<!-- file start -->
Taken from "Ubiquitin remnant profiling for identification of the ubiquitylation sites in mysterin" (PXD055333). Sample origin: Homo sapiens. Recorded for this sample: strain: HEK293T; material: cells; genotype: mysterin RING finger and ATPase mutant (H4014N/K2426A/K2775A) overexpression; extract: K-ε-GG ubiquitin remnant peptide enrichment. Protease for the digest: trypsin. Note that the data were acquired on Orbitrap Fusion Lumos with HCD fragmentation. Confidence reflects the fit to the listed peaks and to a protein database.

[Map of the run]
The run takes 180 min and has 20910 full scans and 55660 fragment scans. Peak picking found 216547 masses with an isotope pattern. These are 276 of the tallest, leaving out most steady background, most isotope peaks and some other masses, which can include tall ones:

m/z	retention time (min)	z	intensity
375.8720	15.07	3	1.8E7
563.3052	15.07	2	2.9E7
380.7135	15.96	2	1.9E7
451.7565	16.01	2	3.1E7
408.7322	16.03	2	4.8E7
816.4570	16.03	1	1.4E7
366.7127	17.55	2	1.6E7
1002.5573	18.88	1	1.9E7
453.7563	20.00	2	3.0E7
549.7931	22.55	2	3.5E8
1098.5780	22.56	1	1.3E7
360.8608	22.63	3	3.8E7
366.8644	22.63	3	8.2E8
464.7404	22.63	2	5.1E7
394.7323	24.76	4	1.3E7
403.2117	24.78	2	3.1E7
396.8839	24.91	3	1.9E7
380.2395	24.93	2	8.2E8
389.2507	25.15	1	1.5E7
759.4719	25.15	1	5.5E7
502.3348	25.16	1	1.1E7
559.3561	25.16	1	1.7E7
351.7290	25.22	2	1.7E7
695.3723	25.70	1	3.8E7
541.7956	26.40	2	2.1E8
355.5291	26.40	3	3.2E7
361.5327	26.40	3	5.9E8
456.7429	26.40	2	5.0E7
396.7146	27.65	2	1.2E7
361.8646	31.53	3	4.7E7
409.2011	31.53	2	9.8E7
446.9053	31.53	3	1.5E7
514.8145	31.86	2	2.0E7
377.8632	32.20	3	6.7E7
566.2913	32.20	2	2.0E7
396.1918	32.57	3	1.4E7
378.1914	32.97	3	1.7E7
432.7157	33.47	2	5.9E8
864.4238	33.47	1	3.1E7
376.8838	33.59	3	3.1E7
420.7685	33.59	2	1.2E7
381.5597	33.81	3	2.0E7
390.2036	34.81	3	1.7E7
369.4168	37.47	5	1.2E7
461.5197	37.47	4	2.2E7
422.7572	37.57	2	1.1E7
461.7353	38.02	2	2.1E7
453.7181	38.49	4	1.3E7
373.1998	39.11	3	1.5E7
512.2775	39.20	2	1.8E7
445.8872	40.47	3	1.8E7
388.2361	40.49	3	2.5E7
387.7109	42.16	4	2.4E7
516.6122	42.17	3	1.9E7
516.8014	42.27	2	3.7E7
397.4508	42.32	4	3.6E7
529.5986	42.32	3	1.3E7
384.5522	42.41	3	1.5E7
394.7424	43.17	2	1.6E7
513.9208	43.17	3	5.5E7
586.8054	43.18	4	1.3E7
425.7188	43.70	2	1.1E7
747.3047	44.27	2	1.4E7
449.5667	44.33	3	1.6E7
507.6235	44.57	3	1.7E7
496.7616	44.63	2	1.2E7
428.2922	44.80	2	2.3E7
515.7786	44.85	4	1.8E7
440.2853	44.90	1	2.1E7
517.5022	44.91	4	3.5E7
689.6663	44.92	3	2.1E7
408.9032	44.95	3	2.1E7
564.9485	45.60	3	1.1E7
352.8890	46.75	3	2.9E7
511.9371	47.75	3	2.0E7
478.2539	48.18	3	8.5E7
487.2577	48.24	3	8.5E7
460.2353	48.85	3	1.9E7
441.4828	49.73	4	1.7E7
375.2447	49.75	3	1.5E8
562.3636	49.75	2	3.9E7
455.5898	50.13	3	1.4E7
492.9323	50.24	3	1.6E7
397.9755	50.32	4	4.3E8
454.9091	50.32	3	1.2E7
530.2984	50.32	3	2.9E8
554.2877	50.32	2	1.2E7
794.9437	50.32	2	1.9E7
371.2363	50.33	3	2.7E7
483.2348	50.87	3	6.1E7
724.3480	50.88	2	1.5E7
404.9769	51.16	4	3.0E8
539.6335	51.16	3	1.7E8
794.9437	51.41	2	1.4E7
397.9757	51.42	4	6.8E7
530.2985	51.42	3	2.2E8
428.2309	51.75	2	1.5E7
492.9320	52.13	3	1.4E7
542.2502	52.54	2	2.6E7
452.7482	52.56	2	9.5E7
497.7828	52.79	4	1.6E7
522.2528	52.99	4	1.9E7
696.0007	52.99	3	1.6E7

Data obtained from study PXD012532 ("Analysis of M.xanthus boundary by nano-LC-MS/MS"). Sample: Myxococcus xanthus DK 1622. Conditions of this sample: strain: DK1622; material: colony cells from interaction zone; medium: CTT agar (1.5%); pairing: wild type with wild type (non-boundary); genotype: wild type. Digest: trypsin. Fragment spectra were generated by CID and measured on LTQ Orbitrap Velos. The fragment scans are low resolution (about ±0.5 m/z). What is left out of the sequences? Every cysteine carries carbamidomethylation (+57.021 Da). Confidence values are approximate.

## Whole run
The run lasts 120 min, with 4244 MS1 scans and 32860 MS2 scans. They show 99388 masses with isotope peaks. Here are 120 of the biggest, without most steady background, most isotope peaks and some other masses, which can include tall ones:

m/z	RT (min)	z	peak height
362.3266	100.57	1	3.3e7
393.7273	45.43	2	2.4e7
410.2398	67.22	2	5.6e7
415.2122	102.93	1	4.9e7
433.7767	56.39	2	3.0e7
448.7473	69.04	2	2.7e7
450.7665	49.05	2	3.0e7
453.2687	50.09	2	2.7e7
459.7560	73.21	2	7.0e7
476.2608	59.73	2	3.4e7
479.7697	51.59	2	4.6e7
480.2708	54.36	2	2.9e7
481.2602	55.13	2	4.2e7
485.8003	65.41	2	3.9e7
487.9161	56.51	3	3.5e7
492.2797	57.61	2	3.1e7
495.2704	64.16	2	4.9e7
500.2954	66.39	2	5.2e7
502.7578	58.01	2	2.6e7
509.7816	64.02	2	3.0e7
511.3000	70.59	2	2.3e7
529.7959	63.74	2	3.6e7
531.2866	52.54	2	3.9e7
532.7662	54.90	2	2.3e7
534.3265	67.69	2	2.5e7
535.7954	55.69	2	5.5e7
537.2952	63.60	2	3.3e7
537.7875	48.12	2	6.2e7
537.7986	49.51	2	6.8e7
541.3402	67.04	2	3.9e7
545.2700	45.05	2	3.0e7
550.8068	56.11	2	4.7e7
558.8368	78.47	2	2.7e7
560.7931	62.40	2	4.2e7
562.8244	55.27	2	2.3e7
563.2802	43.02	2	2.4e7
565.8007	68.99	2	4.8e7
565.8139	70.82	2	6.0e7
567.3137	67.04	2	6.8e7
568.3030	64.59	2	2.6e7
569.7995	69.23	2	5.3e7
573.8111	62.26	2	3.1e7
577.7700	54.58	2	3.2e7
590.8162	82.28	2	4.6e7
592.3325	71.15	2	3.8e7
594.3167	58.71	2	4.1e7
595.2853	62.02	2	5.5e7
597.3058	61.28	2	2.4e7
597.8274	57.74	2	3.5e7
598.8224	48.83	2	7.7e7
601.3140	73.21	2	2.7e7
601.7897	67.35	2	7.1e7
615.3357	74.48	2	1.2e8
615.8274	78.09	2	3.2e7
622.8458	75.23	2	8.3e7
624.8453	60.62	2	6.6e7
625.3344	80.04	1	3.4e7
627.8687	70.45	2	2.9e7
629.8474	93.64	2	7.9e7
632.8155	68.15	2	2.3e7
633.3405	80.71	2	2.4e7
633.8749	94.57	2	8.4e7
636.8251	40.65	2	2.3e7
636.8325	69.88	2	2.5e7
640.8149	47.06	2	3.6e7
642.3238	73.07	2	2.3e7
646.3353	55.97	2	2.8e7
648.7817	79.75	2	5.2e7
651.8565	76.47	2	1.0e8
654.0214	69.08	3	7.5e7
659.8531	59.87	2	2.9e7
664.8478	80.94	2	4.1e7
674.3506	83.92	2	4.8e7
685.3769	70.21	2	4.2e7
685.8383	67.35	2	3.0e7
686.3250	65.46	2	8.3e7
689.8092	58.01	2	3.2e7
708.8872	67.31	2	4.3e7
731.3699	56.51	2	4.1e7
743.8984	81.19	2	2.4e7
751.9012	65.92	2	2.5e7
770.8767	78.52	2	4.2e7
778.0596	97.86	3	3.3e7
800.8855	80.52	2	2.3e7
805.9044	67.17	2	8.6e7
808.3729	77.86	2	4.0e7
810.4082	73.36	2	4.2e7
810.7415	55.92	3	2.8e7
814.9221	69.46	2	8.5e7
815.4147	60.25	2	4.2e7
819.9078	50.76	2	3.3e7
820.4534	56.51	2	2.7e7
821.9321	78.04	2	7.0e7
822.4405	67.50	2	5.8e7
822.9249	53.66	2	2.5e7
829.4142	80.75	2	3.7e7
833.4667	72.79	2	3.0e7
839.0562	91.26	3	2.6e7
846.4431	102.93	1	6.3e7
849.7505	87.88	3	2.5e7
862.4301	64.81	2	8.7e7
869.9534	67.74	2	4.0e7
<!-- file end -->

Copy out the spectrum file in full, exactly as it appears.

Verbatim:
Taken from "Ubiquitin remnant profiling for identification of the ubiquitylation sites in mysterin" (PXD055333). Sample origin: Homo sapiens. Recorded for this sample: strain: HEK293T; material: cells; genotype: mysterin RING finger and ATPase mutant (H4014N/K2426A/K2775A) overexpression; extract: K-ε-GG ubiquitin remnant peptide enrichment. Protease for the digest: trypsin. Note that the data were acquired on Orbitrap Fusion Lumos with HCD fragmentation. Confidence reflects the fit to the listed peaks and to a protein database.

[Map of the run]
The run takes 180 min and has 20910 full scans and 55660 fragment scans. Peak picking found 216547 masses with an isotope pattern. These are 276 of the tallest, leaving out most steady background, most isotope peaks and some other masses, which can include tall ones:

m/z	retention time (min)	z	intensity
375.8720	15.07	3	1.8E7
563.3052	15.07	2	2.9E7
380.7135	15.96	2	1.9E7
451.7565	16.01	2	3.1E7
408.7322	16.03	2	4.8E7
816.4570	16.03	1	1.4E7
366.7127	17.55	2	1.6E7
1002.5573	18.88	1	1.9E7
453.7563	20.00	2	3.0E7
549.7931	22.55	2	3.5E8
1098.5780	22.56	1	1.3E7
360.8608	22.63	3	3.8E7
366.8644	22.63	3	8.2E8
464.7404	22.63	2	5.1E7
394.7323	24.76	4	1.3E7
403.2117	24.78	2	3.1E7
396.8839	24.91	3	1.9E7
380.2395	24.93	2	8.2E8
389.2507	25.15	1	1.5E7
759.4719	25.15	1	5.5E7
502.3348	25.16	1	1.1E7
559.3561	25.16	1	1.7E7
351.7290	25.22	2	1.7E7
695.3723	25.70	1	3.8E7
541.7956	26.40	2	2.1E8
355.5291	26.40	3	3.2E7
361.5327	26.40	3	5.9E8
456.7429	26.40	2	5.0E7
396.7146	27.65	2	1.2E7
361.8646	31.53	3	4.7E7
409.2011	31.53	2	9.8E7
446.9053	31.53	3	1.5E7
514.8145	31.86	2	2.0E7
377.8632	32.20	3	6.7E7
566.2913	32.20	2	2.0E7
396.1918	32.57	3	1.4E7
378.1914	32.97	3	1.7E7
432.7157	33.47	2	5.9E8
864.4238	33.47	1	3.1E7
376.8838	33.59	3	3.1E7
420.7685	33.59	2	1.2E7
381.5597	33.81	3	2.0E7
390.2036	34.81	3	1.7E7
369.4168	37.47	5	1.2E7
461.5197	37.47	4	2.2E7
422.7572	37.57	2	1.1E7
461.7353	38.02	2	2.1E7
453.7181	38.49	4	1.3E7
373.1998	39.11	3	1.5E7
512.2775	39.20	2	1.8E7
445.8872	40.47	3	1.8E7
388.2361	40.49	3	2.5E7
387.7109	42.16	4	2.4E7
516.6122	42.17	3	1.9E7
516.8014	42.27	2	3.7E7
397.4508	42.32	4	3.6E7
529.5986	42.32	3	1.3E7
384.5522	42.41	3	1.5E7
394.7424	43.17	2	1.6E7
513.9208	43.17	3	5.5E7
586.8054	43.18	4	1.3E7
425.7188	43.70	2	1.1E7
747.3047	44.27	2	1.4E7
449.5667	44.33	3	1.6E7
507.6235	44.57	3	1.7E7
496.7616	44.63	2	1.2E7
428.2922	44.80	2	2.3E7
515.7786	44.85	4	1.8E7
440.2853	44.90	1	2.1E7
517.5022	44.91	4	3.5E7
689.6663	44.92	3	2.1E7
408.9032	44.95	3	2.1E7
564.9485	45.60	3	1.1E7
352.8890	46.75	3	2.9E7
511.9371	47.75	3	2.0E7
478.2539	48.18	3	8.5E7
487.2577	48.24	3	8.5E7
460.2353	48.85	3	1.9E7
441.4828	49.73	4	1.7E7
375.2447	49.75	3	1.5E8
562.3636	49.75	2	3.9E7
455.5898	50.13	3	1.4E7
492.9323	50.24	3	1.6E7
397.9755	50.32	4	4.3E8
454.9091	50.32	3	1.2E7
530.2984	50.32	3	2.9E8
554.2877	50.32	2	1.2E7
794.9437	50.32	2	1.9E7
371.2363	50.33	3	2.7E7
483.2348	50.87	3	6.1E7
724.3480	50.88	2	1.5E7
404.9769	51.16	4	3.0E8
539.6335	51.16	3	1.7E8
794.9437	51.41	2	1.4E7
397.9757	51.42	4	6.8E7
530.2985	51.42	3	2.2E8
428.2309	51.75	2	1.5E7
492.9320	52.13	3	1.4E7
542.2502	52.54	2	2.6E7
452.7482	52.56	2	9.5E7
497.7828	52.79	4	1.6E7
522.2528	52.99	4	1.9E7
696.0007	52.99	3	1.6E7

Data obtained from study PXD012532 ("Analysis of M.xanthus boundary by nano-LC-MS/MS"). Sample: Myxococcus xanthus DK 1622. Conditions of this sample: strain: DK1622; material: colony cells from interaction zone; medium: CTT agar (1.5%); pairing: wild type with wild type (non-boundary); genotype: wild type. Digest: trypsin. Fragment spectra were generated by CID and measured on LTQ Orbitrap Velos. The fragment scans are low resolution (about ±0.5 m/z). What is left out of the sequences? Every cysteine carries carbamidomethylation (+57.021 Da). Confidence values are approximate.

## Whole run
The run lasts 120 min, with 4244 MS1 scans and 32860 MS2 scans. They show 99388 masses with isotope peaks. Here are 120 of the biggest, without most steady background, most isotope peaks and some other masses, which can include tall ones:

m/z	RT (min)	z	peak height
362.3266	100.57	1	3.3e7
393.7273	45.43	2	2.4e7
410.2398	67.22	2	5.6e7
415.2122	102.93	1	4.9e7
433.7767	56.39	2	3.0e7
448.7473	69.04	2	2.7e7
450.7665	49.05	2	3.0e7
453.2687	50.09	2	2.7e7
459.7560	73.21	2	7.0e7
476.2608	59.73	2	3.4e7
479.7697	51.59	2	4.6e7
480.2708	54.36	2	2.9e7
481.2602	55.13	2	4.2e7
485.8003	65.41	2	3.9e7
487.9161	56.51	3	3.5e7
492.2797	57.61	2	3.1e7
495.2704	64.16	2	4.9e7
500.2954	66.39	2	5.2e7
502.7578	58.01	2	2.6e7
509.7816	64.02	2	3.0e7
511.3000	70.59	2	2.3e7
529.7959	63.74	2	3.6e7
531.2866	52.54	2	3.9e7
532.7662	54.90	2	2.3e7
534.3265	67.69	2	2.5e7
535.7954	55.69	2	5.5e7
537.2952	63.60	2	3.3e7
537.7875	48.12	2	6.2e7
537.7986	49.51	2	6.8e7
541.3402	67.04	2	3.9e7
545.2700	45.05	2	3.0e7
550.8068	56.11	2	4.7e7
558.8368	78.47	2	2.7e7
560.7931	62.40	2	4.2e7
562.8244	55.27	2	2.3e7
563.2802	43.02	2	2.4e7
565.8007	68.99	2	4.8e7
565.8139	70.82	2	6.0e7
567.3137	67.04	2	6.8e7
568.3030	64.59	2	2.6e7
569.7995	69.23	2	5.3e7
573.8111	62.26	2	3.1e7
577.7700	54.58	2	3.2e7
590.8162	82.28	2	4.6e7
592.3325	71.15	2	3.8e7
594.3167	58.71	2	4.1e7
595.2853	62.02	2	5.5e7
597.3058	61.28	2	2.4e7
597.8274	57.74	2	3.5e7
598.8224	48.83	2	7.7e7
601.3140	73.21	2	2.7e7
601.7897	67.35	2	7.1e7
615.3357	74.48	2	1.2e8
615.8274	78.09	2	3.2e7
622.8458	75.23	2	8.3e7
624.8453	60.62	2	6.6e7
625.3344	80.04	1	3.4e7
627.8687	70.45	2	2.9e7
629.8474	93.64	2	7.9e7
632.8155	68.15	2	2.3e7
633.3405	80.71	2	2.4e7
633.8749	94.57	2	8.4e7
636.8251	40.65	2	2.3e7
636.8325	69.88	2	2.5e7
640.8149	47.06	2	3.6e7
642.3238	73.07	2	2.3e7
646.3353	55.97	2	2.8e7
648.7817	79.75	2	5.2e7
651.8565	76.47	2	1.0e8
654.0214	69.08	3	7.5e7
659.8531	59.87	2	2.9e7
664.8478	80.94	2	4.1e7
674.3506	83.92	2	4.8e7
685.3769	70.21	2	4.2e7
685.8383	67.35	2	3.0e7
686.3250	65.46	2	8.3e7
689.8092	58.01	2	3.2e7
708.8872	67.31	2	4.3e7
731.3699	56.51	2	4.1e7
743.8984	81.19	2	2.4e7
751.9012	65.92	2	2.5e7
770.8767	78.52	2	4.2e7
778.0596	97.86	3	3.3e7
800.8855	80.52	2	2.3e7
805.9044	67.17	2	8.6e7
808.3729	77.86	2	4.0e7
810.4082	73.36	2	4.2e7
810.7415	55.92	3	2.8e7
814.9221	69.46	2	8.5e7
815.4147	60.25	2	4.2e7
819.9078	50.76	2	3.3e7
820.4534	56.51	2	2.7e7
821.9321	78.04	2	7.0e7
822.4405	67.50	2	5.8e7
822.9249	53.66	2	2.5e7
829.4142	80.75	2	3.7e7
833.4667	72.79	2	3.0e7
839.0562	91.26	3	2.6e7
846.4431	102.93	1	6.3e7
849.7505	87.88	3	2.5e7
862.4301	64.81	2	8.7e7
869.9534	67.74	2	4.0e7